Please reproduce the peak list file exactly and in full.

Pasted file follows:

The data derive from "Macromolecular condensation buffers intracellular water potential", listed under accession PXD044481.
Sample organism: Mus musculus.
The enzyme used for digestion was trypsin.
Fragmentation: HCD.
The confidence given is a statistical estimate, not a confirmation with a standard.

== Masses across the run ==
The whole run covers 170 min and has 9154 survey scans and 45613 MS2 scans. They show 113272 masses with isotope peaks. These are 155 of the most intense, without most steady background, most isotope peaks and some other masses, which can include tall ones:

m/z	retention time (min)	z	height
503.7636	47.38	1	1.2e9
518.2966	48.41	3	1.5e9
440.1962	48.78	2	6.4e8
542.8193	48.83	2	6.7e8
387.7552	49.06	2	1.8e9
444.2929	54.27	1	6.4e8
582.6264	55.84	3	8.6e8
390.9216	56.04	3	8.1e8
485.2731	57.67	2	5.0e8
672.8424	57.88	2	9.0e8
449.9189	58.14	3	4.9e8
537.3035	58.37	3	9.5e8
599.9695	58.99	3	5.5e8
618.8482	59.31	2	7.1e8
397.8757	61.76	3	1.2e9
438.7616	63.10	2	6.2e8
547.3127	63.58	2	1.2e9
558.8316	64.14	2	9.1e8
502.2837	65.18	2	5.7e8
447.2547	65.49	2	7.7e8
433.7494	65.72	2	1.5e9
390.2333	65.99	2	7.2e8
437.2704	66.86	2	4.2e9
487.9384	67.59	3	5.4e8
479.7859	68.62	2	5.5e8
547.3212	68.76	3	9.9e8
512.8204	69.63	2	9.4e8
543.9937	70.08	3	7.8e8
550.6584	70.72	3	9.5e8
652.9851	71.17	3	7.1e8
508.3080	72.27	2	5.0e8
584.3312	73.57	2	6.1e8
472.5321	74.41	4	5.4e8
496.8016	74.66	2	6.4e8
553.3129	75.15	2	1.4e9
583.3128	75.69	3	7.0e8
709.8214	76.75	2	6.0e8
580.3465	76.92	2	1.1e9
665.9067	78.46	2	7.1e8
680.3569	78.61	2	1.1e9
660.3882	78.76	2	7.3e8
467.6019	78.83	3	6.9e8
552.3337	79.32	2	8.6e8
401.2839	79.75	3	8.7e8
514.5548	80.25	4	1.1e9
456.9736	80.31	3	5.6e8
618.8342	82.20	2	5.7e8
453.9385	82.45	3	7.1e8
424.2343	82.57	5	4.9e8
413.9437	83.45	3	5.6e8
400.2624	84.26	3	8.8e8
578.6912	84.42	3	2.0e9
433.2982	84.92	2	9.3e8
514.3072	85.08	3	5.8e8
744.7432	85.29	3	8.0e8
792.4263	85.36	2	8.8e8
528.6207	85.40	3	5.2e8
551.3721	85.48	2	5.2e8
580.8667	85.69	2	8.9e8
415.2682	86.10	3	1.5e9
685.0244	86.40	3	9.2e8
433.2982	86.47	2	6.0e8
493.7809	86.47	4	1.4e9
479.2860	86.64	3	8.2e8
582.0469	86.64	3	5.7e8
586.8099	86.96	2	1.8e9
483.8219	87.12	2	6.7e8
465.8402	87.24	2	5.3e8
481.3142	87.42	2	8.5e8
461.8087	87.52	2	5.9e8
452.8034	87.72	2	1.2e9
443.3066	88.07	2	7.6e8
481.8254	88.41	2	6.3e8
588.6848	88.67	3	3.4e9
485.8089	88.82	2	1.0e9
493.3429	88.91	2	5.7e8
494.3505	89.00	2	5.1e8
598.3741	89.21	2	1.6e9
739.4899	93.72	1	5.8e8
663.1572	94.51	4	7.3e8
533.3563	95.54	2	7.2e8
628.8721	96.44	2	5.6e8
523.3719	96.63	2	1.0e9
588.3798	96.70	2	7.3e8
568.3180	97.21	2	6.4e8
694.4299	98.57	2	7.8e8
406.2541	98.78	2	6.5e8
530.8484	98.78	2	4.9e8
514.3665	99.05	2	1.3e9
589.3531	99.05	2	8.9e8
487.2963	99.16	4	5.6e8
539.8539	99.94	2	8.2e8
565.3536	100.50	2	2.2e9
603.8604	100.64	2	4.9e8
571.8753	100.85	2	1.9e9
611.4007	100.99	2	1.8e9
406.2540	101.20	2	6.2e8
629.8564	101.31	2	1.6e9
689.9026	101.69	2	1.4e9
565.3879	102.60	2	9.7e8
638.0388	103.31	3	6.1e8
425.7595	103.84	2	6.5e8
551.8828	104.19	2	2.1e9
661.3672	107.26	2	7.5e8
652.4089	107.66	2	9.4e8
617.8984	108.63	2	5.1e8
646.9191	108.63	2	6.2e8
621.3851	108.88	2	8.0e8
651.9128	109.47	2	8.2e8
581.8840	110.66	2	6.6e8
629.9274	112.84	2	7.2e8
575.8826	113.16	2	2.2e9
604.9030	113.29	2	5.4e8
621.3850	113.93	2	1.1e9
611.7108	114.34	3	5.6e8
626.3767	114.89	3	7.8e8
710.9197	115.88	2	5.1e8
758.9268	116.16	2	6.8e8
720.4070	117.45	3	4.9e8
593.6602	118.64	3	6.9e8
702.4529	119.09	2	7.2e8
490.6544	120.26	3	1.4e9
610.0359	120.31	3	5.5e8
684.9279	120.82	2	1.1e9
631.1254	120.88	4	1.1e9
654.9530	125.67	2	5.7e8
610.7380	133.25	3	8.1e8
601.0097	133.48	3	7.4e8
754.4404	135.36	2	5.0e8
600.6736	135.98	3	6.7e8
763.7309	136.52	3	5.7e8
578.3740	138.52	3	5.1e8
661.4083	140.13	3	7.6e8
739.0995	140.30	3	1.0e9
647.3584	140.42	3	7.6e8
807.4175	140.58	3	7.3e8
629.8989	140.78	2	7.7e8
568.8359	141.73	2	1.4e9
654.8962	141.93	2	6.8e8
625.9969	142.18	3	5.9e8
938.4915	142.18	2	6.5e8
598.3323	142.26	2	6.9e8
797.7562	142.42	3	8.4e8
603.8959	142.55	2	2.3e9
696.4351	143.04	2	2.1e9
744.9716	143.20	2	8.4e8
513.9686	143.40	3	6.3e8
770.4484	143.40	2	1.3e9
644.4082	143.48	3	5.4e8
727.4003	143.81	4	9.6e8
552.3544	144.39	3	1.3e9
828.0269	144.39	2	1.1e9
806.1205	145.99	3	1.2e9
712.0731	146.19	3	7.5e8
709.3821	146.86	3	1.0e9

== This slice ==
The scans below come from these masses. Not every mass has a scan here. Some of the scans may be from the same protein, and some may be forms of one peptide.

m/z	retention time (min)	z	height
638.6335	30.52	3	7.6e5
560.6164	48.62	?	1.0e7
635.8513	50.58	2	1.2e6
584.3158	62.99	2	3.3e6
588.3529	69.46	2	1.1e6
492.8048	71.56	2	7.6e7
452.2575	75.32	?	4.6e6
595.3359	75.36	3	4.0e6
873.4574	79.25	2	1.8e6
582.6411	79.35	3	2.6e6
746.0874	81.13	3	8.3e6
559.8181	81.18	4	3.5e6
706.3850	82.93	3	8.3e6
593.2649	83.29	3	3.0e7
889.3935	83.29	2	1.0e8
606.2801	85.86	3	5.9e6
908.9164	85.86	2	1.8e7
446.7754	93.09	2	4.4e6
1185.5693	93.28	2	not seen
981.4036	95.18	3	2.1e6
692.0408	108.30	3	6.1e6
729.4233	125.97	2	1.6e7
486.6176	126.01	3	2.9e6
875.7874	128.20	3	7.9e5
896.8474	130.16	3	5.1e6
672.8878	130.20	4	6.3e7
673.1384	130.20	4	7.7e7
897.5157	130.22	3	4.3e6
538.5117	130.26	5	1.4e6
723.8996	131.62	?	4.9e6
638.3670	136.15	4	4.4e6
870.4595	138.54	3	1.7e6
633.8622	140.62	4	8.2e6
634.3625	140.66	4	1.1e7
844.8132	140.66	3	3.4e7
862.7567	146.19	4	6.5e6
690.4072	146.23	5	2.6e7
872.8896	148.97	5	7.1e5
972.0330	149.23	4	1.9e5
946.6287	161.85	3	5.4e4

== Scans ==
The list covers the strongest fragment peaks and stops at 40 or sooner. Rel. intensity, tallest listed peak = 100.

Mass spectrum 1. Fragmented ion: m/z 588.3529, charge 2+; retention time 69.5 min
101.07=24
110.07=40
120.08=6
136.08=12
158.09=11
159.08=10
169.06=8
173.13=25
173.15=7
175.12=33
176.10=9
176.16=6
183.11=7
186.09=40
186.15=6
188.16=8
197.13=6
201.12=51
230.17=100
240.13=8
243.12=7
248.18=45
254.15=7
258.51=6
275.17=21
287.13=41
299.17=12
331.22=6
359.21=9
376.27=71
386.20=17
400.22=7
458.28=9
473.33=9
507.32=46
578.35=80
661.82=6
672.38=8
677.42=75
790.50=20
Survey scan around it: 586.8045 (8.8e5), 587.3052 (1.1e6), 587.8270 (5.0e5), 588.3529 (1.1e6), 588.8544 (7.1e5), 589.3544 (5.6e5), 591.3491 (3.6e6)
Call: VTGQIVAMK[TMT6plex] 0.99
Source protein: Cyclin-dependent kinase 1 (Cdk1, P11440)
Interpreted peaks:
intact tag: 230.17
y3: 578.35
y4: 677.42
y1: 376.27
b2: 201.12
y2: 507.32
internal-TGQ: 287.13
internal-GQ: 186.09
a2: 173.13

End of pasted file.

The data derive from "Macromolecular condensation buffers intracellular water potential", listed under accession PXD044481.
Sample organism: Mus musculus.
The enzyme used for digestion was trypsin.
Fragmentation: HCD.
The confidence given is a statistical estimate, not a confirmation with a standard.

== Masses across the run ==
The whole run covers 170 min and has 9154 survey scans and 45613 MS2 scans. They show 113272 masses with isotope peaks. These are 155 of the most intense, without most steady background, most isotope peaks and some other masses, which can include tall ones:

m/z	retention time (min)	z	height
503.7636	47.38	1	1.2e9
518.2966	48.41	3	1.5e9
440.1962	48.78	2	6.4e8
542.8193	48.83	2	6.7e8
387.7552	49.06	2	1.8e9
444.2929	54.27	1	6.4e8
582.6264	55.84	3	8.6e8
390.9216	56.04	3	8.1e8
485.2731	57.67	2	5.0e8
672.8424	57.88	2	9.0e8
449.9189	58.14	3	4.9e8
537.3035	58.37	3	9.5e8
599.9695	58.99	3	5.5e8
618.8482	59.31	2	7.1e8
397.8757	61.76	3	1.2e9
438.7616	63.10	2	6.2e8
547.3127	63.58	2	1.2e9
558.8316	64.14	2	9.1e8
502.2837	65.18	2	5.7e8
447.2547	65.49	2	7.7e8
433.7494	65.72	2	1.5e9
390.2333	65.99	2	7.2e8
437.2704	66.86	2	4.2e9
487.9384	67.59	3	5.4e8
479.7859	68.62	2	5.5e8
547.3212	68.76	3	9.9e8
512.8204	69.63	2	9.4e8
543.9937	70.08	3	7.8e8
550.6584	70.72	3	9.5e8
652.9851	71.17	3	7.1e8
508.3080	72.27	2	5.0e8
584.3312	73.57	2	6.1e8
472.5321	74.41	4	5.4e8
496.8016	74.66	2	6.4e8
553.3129	75.15	2	1.4e9
583.3128	75.69	3	7.0e8
709.8214	76.75	2	6.0e8
580.3465	76.92	2	1.1e9
665.9067	78.46	2	7.1e8
680.3569	78.61	2	1.1e9
660.3882	78.76	2	7.3e8
467.6019	78.83	3	6.9e8
552.3337	79.32	2	8.6e8
401.2839	79.75	3	8.7e8
514.5548	80.25	4	1.1e9
456.9736	80.31	3	5.6e8
618.8342	82.20	2	5.7e8
453.9385	82.45	3	7.1e8
424.2343	82.57	5	4.9e8
413.9437	83.45	3	5.6e8
400.2624	84.26	3	8.8e8
578.6912	84.42	3	2.0e9
433.2982	84.92	2	9.3e8
514.3072	85.08	3	5.8e8
744.7432	85.29	3	8.0e8
792.4263	85.36	2	8.8e8
528.6207	85.40	3	5.2e8
551.3721	85.48	2	5.2e8
580.8667	85.69	2	8.9e8
415.2682	86.10	3	1.5e9
685.0244	86.40	3	9.2e8
433.2982	86.47	2	6.0e8
493.7809	86.47	4	1.4e9
479.2860	86.64	3	8.2e8
582.0469	86.64	3	5.7e8
586.8099	86.96	2	1.8e9
483.8219	87.12	2	6.7e8
465.8402	87.24	2	5.3e8
481.3142	87.42	2	8.5e8
461.8087	87.52	2	5.9e8
452.8034	87.72	2	1.2e9
443.3066	88.07	2	7.6e8
481.8254	88.41	2	6.3e8
588.6848	88.67	3	3.4e9
485.8089	88.82	2	1.0e9
493.3429	88.91	2	5.7e8
494.3505	89.00	2	5.1e8
598.3741	89.21	2	1.6e9
739.4899	93.72	1	5.8e8
663.1572	94.51	4	7.3e8
533.3563	95.54	2	7.2e8
628.8721	96.44	2	5.6e8
523.3719	96.63	2	1.0e9
588.3798	96.70	2	7.3e8
568.3180	97.21	2	6.4e8
694.4299	98.57	2	7.8e8
406.2541	98.78	2	6.5e8
530.8484	98.78	2	4.9e8
514.3665	99.05	2	1.3e9
589.3531	99.05	2	8.9e8
487.2963	99.16	4	5.6e8
539.8539	99.94	2	8.2e8
565.3536	100.50	2	2.2e9
603.8604	100.64	2	4.9e8
571.8753	100.85	2	1.9e9
611.4007	100.99	2	1.8e9
406.2540	101.20	2	6.2e8
629.8564	101.31	2	1.6e9
689.9026	101.69	2	1.4e9
565.3879	102.60	2	9.7e8
638.0388	103.31	3	6.1e8
425.7595	103.84	2	6.5e8
551.8828	104.19	2	2.1e9
661.3672	107.26	2	7.5e8
652.4089	107.66	2	9.4e8
617.8984	108.63	2	5.1e8
646.9191	108.63	2	6.2e8
621.3851	108.88	2	8.0e8
651.9128	109.47	2	8.2e8
581.8840	110.66	2	6.6e8
629.9274	112.84	2	7.2e8
575.8826	113.16	2	2.2e9
604.9030	113.29	2	5.4e8
621.3850	113.93	2	1.1e9
611.7108	114.34	3	5.6e8
626.3767	114.89	3	7.8e8
710.9197	115.88	2	5.1e8
758.9268	116.16	2	6.8e8
720.4070	117.45	3	4.9e8
593.6602	118.64	3	6.9e8
702.4529	119.09	2	7.2e8
490.6544	120.26	3	1.4e9
610.0359	120.31	3	5.5e8
684.9279	120.82	2	1.1e9
631.1254	120.88	4	1.1e9
654.9530	125.67	2	5.7e8
610.7380	133.25	3	8.1e8
601.0097	133.48	3	7.4e8
754.4404	135.36	2	5.0e8
600.6736	135.98	3	6.7e8
763.7309	136.52	3	5.7e8
578.3740	138.52	3	5.1e8
661.4083	140.13	3	7.6e8
739.0995	140.30	3	1.0e9
647.3584	140.42	3	7.6e8
807.4175	140.58	3	7.3e8
629.8989	140.78	2	7.7e8
568.8359	141.73	2	1.4e9
654.8962	141.93	2	6.8e8
625.9969	142.18	3	5.9e8
938.4915	142.18	2	6.5e8
598.3323	142.26	2	6.9e8
797.7562	142.42	3	8.4e8
603.8959	142.55	2	2.3e9
696.4351	143.04	2	2.1e9
744.9716	143.20	2	8.4e8
513.9686	143.40	3	6.3e8
770.4484	143.40	2	1.3e9
644.4082	143.48	3	5.4e8
727.4003	143.81	4	9.6e8
552.3544	144.39	3	1.3e9
828.0269	144.39	2	1.1e9
806.1205	145.99	3	1.2e9
712.0731	146.19	3	7.5e8
709.3821	146.86	3	1.0e9

== This slice ==
The scans below come from these masses. Not every mass has a scan here. Some of the scans may be from the same protein, and some may be forms of one peptide.

m/z	retention time (min)	z	height
638.6335	30.52	3	7.6e5
560.6164	48.62	?	1.0e7
635.8513	50.58	2	1.2e6
584.3158	62.99	2	3.3e6
588.3529	69.46	2	1.1e6
492.8048	71.56	2	7.6e7
452.2575	75.32	?	4.6e6
595.3359	75.36	3	4.0e6
873.4574	79.25	2	1.8e6
582.6411	79.35	3	2.6e6
746.0874	81.13	3	8.3e6
559.8181	81.18	4	3.5e6
706.3850	82.93	3	8.3e6
593.2649	83.29	3	3.0e7
889.3935	83.29	2	1.0e8
606.2801	85.86	3	5.9e6
908.9164	85.86	2	1.8e7
446.7754	93.09	2	4.4e6
1185.5693	93.28	2	not seen
981.4036	95.18	3	2.1e6
692.0408	108.30	3	6.1e6
729.4233	125.97	2	1.6e7
486.6176	126.01	3	2.9e6
875.7874	128.20	3	7.9e5
896.8474	130.16	3	5.1e6
672.8878	130.20	4	6.3e7
673.1384	130.20	4	7.7e7
897.5157	130.22	3	4.3e6
538.5117	130.26	5	1.4e6
723.8996	131.62	?	4.9e6
638.3670	136.15	4	4.4e6
870.4595	138.54	3	1.7e6
633.8622	140.62	4	8.2e6
634.3625	140.66	4	1.1e7
844.8132	140.66	3	3.4e7
862.7567	146.19	4	6.5e6
690.4072	146.23	5	2.6e7
872.8896	148.97	5	7.1e5
972.0330	149.23	4	1.9e5
946.6287	161.85	3	5.4e4

== Scans ==
The list covers the strongest fragment peaks and stops at 40 or sooner. Rel. intensity, tallest listed peak = 100.

Mass spectrum 1. Fragmented ion: m/z 588.3529, charge 2+; retention time 69.5 min
101.07=24
110.07=40
120.08=6
136.08=12
158.09=11
159.08=10
169.06=8
173.13=25
173.15=7
175.12=33
176.10=9
176.16=6
183.11=7
186.09=40
186.15=6
188.16=8
197.13=6
201.12=51
230.17=100
240.13=8
243.12=7
248.18=45
254.15=7
258.51=6
275.17=21
287.13=41
299.17=12
331.22=6
359.21=9
376.27=71
386.20=17
400.22=7
458.28=9
473.33=9
507.32=46
578.35=80
661.82=6
672.38=8
677.42=75
790.50=20
Survey scan around it: 586.8045 (8.8e5), 587.3052 (1.1e6), 587.8270 (5.0e5), 588.3529 (1.1e6), 588.8544 (7.1e5), 589.3544 (5.6e5), 591.3491 (3.6e6)
Call: VTGQIVAMK[TMT6plex] 0.99
Source protein: Cyclin-dependent kinase 1 (Cdk1, P11440)
Interpreted peaks:
intact tag: 230.17
y3: 578.35
y4: 677.42
y1: 376.27
b2: 201.12
y2: 507.32
internal-TGQ: 287.13
internal-GQ: 186.09
a2: 173.13